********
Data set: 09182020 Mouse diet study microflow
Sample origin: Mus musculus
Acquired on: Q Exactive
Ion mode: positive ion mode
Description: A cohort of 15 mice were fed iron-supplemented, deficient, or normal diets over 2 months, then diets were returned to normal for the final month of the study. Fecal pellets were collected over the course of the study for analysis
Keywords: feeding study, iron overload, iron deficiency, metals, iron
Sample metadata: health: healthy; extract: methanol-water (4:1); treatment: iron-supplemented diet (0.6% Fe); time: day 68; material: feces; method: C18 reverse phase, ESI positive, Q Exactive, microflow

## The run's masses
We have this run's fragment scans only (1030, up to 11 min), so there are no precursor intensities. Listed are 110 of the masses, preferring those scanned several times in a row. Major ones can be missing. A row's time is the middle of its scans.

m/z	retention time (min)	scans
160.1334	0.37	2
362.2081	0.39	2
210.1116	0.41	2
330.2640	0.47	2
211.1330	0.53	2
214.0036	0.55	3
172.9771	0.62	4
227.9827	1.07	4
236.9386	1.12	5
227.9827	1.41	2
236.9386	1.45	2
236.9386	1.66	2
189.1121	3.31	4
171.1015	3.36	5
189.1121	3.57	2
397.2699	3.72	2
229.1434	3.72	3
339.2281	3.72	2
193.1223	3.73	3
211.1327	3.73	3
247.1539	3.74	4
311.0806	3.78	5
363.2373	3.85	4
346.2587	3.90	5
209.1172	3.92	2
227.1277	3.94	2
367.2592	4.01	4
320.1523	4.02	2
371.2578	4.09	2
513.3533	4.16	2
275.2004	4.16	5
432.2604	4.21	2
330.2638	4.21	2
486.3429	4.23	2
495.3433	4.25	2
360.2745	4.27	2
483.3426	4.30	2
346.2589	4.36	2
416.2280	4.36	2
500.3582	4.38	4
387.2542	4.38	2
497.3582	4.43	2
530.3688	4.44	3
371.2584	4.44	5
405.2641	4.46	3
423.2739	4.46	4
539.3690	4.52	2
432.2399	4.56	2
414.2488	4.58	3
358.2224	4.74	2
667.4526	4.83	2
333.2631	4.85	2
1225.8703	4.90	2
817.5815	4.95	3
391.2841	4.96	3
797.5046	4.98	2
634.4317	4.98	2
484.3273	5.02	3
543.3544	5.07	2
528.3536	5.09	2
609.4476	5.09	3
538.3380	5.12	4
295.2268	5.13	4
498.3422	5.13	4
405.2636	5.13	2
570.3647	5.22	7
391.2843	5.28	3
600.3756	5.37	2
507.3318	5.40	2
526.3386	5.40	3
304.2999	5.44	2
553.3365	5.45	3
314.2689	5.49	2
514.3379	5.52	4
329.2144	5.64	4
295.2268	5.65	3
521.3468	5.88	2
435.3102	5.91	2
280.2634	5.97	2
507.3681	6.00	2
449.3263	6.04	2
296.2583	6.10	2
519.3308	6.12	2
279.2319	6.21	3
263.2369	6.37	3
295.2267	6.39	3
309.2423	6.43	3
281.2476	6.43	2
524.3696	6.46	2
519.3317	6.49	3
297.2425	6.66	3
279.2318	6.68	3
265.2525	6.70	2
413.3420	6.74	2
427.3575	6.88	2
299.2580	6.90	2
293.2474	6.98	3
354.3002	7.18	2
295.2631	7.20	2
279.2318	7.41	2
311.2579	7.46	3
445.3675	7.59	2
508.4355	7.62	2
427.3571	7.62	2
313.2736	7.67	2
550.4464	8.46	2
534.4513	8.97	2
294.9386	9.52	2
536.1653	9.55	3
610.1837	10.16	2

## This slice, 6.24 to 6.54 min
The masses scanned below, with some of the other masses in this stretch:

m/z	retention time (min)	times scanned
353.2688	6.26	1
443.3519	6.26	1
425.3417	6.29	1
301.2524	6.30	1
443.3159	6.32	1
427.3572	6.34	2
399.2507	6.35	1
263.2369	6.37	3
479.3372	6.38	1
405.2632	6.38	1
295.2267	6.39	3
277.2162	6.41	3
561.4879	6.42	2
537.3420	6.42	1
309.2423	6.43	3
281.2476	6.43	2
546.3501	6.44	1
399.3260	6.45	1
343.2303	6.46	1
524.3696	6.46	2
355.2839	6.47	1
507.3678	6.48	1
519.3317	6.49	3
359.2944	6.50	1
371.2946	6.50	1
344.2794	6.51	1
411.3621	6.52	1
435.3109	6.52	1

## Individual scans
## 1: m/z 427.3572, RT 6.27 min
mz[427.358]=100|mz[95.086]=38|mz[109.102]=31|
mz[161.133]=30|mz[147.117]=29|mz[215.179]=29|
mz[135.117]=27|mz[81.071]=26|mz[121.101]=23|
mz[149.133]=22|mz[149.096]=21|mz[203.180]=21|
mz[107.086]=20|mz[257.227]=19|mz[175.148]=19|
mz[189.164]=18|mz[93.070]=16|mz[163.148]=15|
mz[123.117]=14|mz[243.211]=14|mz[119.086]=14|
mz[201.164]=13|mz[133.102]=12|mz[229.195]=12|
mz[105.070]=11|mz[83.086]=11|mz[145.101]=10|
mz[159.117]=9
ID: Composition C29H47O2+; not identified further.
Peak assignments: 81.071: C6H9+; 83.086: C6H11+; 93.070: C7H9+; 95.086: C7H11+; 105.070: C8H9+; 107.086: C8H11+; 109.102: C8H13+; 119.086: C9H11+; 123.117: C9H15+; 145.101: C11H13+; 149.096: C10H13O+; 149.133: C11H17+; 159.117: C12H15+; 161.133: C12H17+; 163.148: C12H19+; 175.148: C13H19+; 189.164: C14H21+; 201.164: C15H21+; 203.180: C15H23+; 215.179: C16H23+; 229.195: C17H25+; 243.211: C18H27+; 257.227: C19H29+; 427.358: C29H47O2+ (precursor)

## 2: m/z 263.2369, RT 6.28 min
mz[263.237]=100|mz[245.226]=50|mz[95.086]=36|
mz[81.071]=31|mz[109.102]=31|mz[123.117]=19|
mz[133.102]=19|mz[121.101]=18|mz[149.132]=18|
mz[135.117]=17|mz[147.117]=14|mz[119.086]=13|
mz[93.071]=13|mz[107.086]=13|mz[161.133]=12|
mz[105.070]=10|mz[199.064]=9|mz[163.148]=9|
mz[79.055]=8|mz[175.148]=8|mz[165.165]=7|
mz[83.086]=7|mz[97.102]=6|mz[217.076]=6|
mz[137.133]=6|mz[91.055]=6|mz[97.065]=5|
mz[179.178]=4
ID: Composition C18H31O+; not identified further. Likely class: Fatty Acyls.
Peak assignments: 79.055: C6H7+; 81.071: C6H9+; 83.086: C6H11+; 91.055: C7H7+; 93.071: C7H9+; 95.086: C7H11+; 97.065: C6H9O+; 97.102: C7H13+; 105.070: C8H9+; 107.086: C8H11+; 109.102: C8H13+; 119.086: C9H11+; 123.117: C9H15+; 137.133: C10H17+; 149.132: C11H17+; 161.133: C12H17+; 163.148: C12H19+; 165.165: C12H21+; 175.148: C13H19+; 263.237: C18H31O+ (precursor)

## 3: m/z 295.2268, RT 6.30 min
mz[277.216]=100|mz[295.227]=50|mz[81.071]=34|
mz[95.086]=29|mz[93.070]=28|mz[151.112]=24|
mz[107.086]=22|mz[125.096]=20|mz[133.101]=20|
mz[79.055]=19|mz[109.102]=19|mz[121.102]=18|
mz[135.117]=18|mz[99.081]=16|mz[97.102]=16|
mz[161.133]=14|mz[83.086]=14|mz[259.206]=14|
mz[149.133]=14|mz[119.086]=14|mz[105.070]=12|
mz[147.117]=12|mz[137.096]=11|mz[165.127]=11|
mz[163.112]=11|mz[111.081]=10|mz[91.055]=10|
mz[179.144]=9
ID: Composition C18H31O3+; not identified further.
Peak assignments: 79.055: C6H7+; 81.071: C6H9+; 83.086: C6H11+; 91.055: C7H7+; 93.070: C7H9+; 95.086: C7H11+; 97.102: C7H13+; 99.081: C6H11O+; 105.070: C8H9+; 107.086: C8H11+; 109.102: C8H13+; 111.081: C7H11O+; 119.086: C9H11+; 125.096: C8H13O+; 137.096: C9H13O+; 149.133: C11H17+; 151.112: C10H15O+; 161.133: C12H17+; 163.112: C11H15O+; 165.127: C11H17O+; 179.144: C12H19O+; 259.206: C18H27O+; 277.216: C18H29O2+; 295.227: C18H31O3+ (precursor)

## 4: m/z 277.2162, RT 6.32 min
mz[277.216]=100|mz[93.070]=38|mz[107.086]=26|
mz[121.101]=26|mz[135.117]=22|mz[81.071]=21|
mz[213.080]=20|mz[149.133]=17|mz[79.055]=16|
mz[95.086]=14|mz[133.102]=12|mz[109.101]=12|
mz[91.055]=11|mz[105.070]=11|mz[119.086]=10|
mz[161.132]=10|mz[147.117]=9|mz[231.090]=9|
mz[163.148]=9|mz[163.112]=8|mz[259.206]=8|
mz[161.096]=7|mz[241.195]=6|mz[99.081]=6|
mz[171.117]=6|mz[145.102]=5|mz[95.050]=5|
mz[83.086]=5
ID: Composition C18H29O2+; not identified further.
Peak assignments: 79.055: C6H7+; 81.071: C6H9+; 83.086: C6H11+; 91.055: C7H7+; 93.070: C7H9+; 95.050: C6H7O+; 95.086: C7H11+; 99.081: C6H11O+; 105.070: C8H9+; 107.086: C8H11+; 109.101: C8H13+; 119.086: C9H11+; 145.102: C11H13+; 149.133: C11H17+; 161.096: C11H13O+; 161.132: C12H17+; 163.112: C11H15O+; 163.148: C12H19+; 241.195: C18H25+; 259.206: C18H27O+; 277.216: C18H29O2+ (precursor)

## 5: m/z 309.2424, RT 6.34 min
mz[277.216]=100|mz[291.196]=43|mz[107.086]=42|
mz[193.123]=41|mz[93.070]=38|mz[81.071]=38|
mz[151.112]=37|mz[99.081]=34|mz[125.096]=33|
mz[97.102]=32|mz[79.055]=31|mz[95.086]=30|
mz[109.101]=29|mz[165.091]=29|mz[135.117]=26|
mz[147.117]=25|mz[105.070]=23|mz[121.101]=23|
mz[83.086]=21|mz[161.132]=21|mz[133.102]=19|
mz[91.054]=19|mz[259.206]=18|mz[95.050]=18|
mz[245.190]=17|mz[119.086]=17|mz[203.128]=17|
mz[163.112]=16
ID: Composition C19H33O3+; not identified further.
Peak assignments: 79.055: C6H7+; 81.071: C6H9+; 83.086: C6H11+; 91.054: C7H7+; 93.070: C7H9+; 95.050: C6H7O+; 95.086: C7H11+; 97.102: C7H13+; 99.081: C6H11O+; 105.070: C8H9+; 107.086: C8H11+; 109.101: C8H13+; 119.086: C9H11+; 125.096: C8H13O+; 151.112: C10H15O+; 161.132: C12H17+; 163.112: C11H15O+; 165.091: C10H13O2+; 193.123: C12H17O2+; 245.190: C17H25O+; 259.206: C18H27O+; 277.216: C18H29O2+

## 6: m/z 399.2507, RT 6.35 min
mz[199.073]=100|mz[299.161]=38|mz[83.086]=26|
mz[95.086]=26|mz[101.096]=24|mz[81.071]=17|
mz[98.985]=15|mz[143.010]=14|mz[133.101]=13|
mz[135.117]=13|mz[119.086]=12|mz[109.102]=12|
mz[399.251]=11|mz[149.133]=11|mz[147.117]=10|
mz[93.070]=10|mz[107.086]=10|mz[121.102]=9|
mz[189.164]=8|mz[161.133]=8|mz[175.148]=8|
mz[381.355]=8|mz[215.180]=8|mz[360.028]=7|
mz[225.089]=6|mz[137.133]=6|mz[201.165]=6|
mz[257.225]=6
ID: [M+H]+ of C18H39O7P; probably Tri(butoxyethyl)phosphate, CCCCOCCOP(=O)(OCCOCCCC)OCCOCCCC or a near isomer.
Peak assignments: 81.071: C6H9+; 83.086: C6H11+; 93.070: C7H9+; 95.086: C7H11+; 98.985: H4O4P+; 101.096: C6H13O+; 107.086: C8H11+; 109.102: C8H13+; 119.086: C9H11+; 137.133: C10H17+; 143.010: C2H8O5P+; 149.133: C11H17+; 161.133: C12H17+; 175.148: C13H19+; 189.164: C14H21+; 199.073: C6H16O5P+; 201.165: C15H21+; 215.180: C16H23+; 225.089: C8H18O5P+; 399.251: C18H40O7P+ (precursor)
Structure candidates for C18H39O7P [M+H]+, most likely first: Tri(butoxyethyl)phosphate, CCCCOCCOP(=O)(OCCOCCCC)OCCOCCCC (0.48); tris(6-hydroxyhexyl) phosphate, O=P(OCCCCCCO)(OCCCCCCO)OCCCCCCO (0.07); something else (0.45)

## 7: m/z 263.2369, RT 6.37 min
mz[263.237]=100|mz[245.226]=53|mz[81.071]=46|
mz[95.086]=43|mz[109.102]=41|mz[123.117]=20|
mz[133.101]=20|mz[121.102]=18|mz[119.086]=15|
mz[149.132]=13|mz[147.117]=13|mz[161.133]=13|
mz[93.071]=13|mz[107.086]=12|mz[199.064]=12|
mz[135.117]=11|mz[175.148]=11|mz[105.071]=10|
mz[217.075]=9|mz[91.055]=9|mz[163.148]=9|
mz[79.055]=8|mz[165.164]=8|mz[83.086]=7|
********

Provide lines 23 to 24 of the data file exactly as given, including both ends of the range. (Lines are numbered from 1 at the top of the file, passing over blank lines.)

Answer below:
189.1121	3.31	4
171.1015	3.36	5